David Robson is an award-winning science journalist. He was a features editor at New Scientist for five years before joining BBC Future as a senior journalist, where he specialised in psychology, neuroscience and medicine. He regularly features on the radio discussing scientific issues, and his writing has also appeared in the Guardian, the Sydney Morning Herald, the Atlantic and the Washington Post.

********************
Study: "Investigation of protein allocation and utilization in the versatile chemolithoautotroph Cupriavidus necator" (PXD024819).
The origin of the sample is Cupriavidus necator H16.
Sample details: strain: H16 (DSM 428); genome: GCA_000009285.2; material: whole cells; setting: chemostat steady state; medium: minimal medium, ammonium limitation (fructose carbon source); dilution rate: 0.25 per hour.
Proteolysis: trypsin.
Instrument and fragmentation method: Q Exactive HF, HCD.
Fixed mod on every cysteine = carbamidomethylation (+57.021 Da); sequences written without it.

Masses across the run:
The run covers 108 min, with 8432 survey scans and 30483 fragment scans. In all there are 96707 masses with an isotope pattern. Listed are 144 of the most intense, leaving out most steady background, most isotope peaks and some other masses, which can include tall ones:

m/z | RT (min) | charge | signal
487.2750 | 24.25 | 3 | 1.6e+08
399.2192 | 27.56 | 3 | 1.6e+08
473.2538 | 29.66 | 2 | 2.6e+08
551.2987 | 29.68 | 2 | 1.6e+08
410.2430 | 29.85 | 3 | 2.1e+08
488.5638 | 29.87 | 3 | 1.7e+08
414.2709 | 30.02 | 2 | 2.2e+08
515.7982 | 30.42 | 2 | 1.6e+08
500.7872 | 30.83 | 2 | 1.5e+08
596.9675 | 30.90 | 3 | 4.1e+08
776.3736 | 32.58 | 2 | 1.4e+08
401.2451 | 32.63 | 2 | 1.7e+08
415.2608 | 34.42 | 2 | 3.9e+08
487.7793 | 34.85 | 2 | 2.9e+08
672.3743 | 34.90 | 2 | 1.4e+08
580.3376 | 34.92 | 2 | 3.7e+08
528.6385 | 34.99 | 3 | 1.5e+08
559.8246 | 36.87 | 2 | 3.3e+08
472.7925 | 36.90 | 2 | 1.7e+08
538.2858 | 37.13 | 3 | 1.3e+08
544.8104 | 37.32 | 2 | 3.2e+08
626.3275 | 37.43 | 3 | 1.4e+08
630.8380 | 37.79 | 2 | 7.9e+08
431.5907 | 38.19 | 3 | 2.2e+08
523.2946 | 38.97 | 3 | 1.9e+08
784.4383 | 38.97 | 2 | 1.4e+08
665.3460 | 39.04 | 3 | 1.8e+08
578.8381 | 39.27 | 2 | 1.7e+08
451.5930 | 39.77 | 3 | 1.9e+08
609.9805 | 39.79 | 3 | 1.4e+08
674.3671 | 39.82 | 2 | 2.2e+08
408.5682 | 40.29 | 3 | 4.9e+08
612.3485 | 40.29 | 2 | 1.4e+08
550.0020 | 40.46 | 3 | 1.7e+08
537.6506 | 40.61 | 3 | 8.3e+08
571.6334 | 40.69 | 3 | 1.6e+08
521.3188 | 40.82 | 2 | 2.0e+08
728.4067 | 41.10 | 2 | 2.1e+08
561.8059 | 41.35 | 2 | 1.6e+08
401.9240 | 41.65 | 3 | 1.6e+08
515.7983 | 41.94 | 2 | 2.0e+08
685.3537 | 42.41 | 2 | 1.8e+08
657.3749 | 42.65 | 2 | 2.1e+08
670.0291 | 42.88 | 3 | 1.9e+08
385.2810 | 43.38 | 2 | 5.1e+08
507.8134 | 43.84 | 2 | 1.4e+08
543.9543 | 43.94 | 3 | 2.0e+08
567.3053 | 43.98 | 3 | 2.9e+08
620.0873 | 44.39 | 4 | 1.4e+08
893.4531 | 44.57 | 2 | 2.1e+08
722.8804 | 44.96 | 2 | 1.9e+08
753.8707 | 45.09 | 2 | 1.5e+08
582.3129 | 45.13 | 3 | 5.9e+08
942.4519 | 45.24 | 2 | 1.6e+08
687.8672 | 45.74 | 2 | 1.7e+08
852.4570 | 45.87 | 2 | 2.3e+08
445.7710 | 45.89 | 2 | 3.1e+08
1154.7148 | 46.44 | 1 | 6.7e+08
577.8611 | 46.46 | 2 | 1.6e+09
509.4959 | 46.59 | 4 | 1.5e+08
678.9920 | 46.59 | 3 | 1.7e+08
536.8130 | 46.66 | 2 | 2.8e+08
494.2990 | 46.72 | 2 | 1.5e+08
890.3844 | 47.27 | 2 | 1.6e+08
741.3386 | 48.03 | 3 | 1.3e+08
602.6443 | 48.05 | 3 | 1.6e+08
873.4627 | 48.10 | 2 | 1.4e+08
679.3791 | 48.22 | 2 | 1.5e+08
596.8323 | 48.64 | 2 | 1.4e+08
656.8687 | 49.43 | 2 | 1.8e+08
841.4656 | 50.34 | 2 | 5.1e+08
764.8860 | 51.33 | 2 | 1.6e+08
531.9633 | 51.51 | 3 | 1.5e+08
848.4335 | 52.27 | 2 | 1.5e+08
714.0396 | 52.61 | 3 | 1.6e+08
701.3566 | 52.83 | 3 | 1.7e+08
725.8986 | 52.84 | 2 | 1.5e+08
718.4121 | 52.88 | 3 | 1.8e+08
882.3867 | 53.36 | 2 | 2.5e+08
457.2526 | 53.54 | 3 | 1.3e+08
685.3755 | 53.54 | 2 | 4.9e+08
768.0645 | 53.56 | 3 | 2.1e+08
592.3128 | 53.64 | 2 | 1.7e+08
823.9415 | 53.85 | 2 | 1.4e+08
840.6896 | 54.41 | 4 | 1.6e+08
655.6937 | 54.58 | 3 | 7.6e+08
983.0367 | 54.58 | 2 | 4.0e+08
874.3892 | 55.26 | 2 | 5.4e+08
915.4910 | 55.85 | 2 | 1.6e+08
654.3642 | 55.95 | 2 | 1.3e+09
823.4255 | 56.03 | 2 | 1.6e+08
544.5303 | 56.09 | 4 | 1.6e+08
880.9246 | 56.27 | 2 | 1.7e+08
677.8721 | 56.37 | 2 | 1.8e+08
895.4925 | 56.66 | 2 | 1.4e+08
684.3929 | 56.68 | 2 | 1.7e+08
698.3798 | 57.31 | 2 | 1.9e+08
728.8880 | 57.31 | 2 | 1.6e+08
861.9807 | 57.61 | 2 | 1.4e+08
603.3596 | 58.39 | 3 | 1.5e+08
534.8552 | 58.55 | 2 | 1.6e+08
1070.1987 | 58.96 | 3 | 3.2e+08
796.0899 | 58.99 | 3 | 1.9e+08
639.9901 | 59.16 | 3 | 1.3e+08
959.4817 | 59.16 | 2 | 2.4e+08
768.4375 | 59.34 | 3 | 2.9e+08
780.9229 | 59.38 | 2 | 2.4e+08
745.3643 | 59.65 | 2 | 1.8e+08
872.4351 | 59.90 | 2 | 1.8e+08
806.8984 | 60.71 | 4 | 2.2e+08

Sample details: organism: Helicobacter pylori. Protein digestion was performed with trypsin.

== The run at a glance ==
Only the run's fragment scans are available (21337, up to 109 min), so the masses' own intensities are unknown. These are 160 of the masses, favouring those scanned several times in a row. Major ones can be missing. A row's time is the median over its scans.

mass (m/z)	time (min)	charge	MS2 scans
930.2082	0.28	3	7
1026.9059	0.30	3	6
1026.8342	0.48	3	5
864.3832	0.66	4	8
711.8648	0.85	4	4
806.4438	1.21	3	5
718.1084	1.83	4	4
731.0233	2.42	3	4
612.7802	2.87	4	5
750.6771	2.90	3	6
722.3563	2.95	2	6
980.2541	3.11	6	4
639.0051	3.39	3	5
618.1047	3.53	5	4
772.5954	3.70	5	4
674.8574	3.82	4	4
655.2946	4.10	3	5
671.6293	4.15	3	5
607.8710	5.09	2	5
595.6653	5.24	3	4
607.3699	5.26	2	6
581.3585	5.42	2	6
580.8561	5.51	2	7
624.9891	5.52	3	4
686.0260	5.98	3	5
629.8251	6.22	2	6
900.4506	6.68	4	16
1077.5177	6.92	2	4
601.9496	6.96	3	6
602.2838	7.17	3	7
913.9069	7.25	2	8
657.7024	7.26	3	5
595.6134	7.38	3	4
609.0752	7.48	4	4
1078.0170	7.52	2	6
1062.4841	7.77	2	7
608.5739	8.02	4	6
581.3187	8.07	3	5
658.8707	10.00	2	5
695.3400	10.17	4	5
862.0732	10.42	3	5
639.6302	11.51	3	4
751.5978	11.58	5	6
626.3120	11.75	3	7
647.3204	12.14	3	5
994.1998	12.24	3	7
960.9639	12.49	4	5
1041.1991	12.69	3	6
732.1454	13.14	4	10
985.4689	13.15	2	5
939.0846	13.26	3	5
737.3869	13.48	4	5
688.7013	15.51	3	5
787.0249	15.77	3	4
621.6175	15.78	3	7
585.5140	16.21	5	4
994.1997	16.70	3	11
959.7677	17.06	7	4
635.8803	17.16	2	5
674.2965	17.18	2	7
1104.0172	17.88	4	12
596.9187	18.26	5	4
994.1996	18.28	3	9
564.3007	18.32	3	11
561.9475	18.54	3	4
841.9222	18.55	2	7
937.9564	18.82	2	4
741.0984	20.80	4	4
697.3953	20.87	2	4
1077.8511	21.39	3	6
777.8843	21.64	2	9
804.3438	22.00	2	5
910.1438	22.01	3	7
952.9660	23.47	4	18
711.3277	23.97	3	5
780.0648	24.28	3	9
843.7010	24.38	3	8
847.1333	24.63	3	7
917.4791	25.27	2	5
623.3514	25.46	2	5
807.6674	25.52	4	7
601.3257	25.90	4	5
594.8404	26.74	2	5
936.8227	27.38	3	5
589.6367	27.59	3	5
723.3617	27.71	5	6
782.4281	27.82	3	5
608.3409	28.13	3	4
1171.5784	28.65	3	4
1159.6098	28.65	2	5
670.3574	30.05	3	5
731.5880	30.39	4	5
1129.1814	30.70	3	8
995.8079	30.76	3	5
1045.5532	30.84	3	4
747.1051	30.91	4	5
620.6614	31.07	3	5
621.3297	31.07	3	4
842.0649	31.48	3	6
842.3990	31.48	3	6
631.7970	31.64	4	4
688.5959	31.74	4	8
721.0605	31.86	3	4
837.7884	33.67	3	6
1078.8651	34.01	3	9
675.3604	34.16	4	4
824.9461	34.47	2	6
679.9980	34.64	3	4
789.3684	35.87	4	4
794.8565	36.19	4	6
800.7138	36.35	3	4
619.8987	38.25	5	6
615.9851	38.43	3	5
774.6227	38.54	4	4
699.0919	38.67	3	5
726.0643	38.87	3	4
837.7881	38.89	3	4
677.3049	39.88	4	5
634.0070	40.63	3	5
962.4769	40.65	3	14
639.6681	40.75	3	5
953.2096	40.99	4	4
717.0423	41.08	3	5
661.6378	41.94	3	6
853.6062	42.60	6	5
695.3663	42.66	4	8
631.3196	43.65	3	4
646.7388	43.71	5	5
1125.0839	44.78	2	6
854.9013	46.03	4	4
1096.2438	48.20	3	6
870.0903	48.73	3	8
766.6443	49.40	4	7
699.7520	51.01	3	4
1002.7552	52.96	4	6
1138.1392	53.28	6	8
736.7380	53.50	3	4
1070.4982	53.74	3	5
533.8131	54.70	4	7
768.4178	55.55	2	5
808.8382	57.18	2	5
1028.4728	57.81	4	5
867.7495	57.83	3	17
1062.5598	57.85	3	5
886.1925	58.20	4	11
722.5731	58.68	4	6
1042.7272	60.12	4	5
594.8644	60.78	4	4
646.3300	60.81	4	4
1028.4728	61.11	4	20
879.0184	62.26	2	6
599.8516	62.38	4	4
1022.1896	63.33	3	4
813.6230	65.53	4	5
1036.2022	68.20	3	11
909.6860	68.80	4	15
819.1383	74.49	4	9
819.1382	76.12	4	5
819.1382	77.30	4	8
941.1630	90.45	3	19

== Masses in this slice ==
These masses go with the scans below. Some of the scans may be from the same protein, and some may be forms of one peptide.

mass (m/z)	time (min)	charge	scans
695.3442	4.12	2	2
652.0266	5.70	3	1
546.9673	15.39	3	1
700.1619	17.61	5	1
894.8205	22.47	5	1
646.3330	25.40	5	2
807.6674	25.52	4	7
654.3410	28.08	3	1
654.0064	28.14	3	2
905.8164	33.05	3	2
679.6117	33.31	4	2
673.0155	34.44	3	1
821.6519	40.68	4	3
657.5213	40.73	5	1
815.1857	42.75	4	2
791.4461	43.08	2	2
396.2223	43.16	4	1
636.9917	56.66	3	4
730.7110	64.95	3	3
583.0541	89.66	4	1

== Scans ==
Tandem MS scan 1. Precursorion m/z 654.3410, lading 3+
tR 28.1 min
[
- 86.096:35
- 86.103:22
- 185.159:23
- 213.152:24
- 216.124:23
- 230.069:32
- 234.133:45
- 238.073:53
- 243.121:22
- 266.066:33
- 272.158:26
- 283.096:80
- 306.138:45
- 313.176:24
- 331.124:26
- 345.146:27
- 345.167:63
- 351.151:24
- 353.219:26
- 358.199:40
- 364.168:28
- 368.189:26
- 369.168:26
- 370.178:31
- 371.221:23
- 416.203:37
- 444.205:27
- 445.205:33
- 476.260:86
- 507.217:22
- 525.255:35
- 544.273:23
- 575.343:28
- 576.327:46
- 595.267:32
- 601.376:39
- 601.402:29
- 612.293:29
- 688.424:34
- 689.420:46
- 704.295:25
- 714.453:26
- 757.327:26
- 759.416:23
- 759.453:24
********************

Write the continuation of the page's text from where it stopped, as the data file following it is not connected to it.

A fascinating and enjoyable investigation of what intelligence is and isn't, by one of the most exciting new voices in science writing. This thought-provoking and brilliantly researched guide to achieving true wisdomshows us how to be smarter - and how to protect ourselves from the cleverest fools. - Gaia Vince, prize-winning author of Adventures in the AnthropoceneI loved The Intelligence Trap. As fun to read as it is fascinating, it celebrates the power of humility and curiosity. Everyone, especially intelligent people, should read this brilliant and important book. - Anna Rosling-RonnlundBrilliant. The Intelligence Trap combines mesmerising storytelling with groundbreaking new research about why having a high IQ can backfire. Essential reading for anyone who wants to think more clearly. - Rolf Dobelli, author of the million-copy-selling Art of Thinking ClearlyThe Intelligence Trap is ceaselessly fascinating and brilliantly written by one of our most consistently superb science writers. Its counter-intuitive argument, that intelligence is no inoculation against wrongness, explains so much about the fractious and baffling times in which we live. - Will Storr, author of SELFIEDeftly digs into why smart people can do so many dumb things and leads us deep into the world of our own mental booby trap.We need to find new and better ways to teach critical thinking and measure good judgement. Reading David Robson's book would be a good place to start. - Wall Street JournalAn elegant survey of current thinking about thinking, and how best to do it without pride, prejudice, or arrogance. - Mail on SundayA startling, provocative and potently useful book. - Sunday Times